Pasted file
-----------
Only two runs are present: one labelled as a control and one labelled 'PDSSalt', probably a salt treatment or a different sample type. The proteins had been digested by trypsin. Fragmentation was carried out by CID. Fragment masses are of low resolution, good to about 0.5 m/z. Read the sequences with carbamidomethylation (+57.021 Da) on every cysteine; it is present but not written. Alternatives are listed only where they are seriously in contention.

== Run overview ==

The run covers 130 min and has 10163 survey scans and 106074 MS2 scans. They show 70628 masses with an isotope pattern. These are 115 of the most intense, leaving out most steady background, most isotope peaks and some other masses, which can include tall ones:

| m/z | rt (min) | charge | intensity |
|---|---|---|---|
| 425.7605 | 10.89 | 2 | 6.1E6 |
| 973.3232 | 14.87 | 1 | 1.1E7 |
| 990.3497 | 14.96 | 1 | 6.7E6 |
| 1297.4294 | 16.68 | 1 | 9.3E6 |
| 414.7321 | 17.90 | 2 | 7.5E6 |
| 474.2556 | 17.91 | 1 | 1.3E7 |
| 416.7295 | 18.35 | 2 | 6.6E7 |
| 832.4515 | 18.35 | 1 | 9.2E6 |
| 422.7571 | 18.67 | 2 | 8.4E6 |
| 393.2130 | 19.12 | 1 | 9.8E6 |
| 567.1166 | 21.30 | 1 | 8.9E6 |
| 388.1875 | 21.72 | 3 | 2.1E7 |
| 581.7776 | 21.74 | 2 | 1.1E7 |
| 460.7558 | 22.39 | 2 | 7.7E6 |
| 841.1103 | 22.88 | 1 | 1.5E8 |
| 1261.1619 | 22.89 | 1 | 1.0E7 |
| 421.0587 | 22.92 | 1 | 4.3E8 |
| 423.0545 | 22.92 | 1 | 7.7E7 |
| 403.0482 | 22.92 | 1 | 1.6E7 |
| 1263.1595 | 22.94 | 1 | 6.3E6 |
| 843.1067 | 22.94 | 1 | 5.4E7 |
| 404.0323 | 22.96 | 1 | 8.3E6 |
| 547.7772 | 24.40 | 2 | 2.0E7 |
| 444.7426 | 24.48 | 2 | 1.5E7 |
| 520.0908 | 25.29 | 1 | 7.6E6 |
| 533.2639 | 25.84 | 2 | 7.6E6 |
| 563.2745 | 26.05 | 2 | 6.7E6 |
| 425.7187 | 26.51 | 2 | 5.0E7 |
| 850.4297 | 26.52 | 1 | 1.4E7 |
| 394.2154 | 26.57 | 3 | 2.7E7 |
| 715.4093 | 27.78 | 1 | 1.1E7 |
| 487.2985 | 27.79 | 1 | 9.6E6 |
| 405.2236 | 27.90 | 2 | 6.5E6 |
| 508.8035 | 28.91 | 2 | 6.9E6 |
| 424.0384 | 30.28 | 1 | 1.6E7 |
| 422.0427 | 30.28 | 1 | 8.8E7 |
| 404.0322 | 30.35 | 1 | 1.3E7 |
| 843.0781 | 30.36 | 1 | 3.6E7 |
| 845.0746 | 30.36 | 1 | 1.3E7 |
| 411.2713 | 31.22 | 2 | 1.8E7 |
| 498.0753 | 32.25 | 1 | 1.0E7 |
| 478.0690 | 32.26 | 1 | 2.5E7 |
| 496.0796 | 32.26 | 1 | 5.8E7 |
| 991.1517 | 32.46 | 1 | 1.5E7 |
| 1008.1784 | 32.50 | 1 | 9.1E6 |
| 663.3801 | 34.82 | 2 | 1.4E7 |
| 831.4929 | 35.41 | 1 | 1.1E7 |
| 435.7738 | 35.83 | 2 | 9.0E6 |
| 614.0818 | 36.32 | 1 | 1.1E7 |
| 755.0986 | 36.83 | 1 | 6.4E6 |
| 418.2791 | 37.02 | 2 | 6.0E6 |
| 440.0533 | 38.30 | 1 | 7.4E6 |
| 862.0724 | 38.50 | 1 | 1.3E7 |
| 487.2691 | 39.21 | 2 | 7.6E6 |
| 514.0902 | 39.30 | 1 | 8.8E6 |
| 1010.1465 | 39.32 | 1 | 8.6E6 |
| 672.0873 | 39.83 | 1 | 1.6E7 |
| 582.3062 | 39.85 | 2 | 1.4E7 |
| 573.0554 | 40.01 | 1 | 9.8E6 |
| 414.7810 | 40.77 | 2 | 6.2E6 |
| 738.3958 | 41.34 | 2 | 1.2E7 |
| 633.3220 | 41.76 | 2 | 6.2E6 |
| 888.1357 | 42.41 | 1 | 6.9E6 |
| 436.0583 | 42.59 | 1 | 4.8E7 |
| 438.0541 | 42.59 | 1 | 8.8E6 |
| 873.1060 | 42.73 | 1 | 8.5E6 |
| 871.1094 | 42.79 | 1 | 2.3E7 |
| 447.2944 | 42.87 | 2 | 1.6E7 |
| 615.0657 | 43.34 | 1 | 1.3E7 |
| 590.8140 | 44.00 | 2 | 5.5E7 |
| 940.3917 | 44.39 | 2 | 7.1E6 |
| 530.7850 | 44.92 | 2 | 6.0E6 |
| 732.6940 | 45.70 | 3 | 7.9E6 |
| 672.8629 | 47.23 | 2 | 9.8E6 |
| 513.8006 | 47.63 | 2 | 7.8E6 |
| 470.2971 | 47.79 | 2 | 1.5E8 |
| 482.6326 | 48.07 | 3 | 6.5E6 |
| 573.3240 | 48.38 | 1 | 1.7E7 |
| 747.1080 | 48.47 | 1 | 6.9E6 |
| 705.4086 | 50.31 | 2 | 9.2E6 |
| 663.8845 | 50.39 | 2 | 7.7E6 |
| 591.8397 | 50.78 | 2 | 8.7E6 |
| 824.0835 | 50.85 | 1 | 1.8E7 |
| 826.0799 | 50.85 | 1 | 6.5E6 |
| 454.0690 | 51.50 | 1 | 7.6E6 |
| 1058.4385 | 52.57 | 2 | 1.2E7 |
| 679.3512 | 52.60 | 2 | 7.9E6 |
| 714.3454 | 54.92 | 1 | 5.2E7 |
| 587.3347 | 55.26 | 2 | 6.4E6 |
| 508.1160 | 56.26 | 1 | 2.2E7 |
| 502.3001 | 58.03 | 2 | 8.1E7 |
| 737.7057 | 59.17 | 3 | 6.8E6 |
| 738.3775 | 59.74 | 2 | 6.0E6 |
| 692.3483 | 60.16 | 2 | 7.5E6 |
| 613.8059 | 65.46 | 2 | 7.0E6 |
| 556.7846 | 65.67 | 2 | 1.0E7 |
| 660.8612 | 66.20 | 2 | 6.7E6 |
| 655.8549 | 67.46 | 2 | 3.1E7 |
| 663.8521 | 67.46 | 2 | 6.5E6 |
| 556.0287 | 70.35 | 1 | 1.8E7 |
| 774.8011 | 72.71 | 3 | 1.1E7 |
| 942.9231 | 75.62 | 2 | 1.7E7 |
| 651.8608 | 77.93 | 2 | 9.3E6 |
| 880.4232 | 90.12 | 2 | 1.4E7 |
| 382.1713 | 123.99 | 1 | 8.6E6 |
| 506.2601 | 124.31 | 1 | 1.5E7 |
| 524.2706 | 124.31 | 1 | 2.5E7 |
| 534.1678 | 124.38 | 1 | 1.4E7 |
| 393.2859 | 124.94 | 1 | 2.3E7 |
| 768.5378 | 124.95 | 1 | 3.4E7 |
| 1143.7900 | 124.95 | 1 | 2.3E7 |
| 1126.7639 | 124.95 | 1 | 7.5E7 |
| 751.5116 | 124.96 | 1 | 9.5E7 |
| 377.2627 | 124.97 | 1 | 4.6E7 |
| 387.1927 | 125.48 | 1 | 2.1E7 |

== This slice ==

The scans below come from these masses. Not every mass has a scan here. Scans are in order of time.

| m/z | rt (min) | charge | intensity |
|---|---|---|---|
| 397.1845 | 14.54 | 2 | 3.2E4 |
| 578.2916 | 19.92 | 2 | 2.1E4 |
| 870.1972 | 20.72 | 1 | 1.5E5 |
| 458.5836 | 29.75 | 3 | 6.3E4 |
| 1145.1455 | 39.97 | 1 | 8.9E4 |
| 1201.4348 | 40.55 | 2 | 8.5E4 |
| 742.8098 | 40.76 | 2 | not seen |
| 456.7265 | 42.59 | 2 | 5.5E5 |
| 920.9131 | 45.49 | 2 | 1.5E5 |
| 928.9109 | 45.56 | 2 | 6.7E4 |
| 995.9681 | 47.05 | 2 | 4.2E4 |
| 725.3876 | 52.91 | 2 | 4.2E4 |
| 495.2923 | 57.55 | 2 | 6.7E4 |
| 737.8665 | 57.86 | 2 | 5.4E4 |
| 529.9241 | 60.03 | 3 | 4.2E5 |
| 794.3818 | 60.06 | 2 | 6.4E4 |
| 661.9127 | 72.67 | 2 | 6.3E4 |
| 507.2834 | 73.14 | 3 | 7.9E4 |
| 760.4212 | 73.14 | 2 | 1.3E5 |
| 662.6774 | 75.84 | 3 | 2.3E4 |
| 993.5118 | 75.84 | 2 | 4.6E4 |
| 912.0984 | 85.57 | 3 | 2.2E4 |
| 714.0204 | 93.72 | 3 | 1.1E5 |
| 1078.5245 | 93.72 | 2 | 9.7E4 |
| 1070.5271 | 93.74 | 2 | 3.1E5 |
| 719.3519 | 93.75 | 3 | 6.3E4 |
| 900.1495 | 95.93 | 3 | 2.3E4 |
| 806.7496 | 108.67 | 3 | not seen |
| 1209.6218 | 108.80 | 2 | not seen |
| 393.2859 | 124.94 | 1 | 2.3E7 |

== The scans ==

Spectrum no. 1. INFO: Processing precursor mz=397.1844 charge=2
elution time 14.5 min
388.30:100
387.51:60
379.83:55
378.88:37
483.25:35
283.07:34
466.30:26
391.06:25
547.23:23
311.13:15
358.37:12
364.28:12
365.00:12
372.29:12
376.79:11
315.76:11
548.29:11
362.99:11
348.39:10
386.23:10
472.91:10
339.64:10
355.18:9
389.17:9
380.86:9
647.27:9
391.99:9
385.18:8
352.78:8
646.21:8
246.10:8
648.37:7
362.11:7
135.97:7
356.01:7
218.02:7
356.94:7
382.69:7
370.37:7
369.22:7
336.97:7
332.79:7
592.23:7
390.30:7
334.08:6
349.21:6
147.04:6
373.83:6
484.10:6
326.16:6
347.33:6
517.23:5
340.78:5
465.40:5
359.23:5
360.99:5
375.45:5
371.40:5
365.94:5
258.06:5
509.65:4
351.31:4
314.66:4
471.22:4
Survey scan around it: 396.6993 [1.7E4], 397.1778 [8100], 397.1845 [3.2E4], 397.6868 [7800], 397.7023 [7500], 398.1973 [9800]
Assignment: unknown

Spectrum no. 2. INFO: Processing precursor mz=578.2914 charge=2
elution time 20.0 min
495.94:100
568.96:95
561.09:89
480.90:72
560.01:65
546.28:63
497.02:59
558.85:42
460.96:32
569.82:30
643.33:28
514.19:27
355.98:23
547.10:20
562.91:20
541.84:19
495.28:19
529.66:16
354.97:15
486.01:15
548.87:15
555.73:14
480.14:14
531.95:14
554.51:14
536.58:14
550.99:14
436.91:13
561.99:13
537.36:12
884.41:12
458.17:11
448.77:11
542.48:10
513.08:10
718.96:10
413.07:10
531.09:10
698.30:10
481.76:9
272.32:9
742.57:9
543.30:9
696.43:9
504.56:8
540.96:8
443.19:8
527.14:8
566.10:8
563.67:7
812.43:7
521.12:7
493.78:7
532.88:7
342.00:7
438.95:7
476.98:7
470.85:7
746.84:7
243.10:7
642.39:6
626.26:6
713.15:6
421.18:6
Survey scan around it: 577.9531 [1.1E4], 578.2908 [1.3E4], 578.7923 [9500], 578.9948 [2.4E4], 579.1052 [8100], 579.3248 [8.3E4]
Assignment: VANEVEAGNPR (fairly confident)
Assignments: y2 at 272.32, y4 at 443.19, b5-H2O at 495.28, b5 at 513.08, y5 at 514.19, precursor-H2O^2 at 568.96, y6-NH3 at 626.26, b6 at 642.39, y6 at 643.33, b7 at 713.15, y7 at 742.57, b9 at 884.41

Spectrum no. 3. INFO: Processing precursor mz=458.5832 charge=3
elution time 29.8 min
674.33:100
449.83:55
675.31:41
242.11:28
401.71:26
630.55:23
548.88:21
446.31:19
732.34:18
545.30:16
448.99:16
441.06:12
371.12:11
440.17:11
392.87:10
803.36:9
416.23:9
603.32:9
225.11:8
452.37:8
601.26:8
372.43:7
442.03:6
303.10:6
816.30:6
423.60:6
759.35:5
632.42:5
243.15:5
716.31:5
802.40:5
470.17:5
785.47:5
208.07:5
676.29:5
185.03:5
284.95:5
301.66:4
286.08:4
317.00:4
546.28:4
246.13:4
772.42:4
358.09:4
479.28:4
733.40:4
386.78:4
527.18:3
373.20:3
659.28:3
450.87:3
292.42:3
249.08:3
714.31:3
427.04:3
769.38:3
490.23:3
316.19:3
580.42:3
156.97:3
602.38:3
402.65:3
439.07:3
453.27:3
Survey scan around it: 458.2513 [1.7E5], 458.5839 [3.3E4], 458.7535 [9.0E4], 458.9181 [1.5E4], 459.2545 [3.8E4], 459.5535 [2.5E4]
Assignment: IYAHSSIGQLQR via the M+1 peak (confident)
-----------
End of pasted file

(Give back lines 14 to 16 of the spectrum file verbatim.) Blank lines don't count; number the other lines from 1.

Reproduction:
| 422.7571 | 18.67 | 2 | 8.4E6 |
| 393.2130 | 19.12 | 1 | 9.8E6 |
| 567.1166 | 21.30 | 1 | 8.9E6 |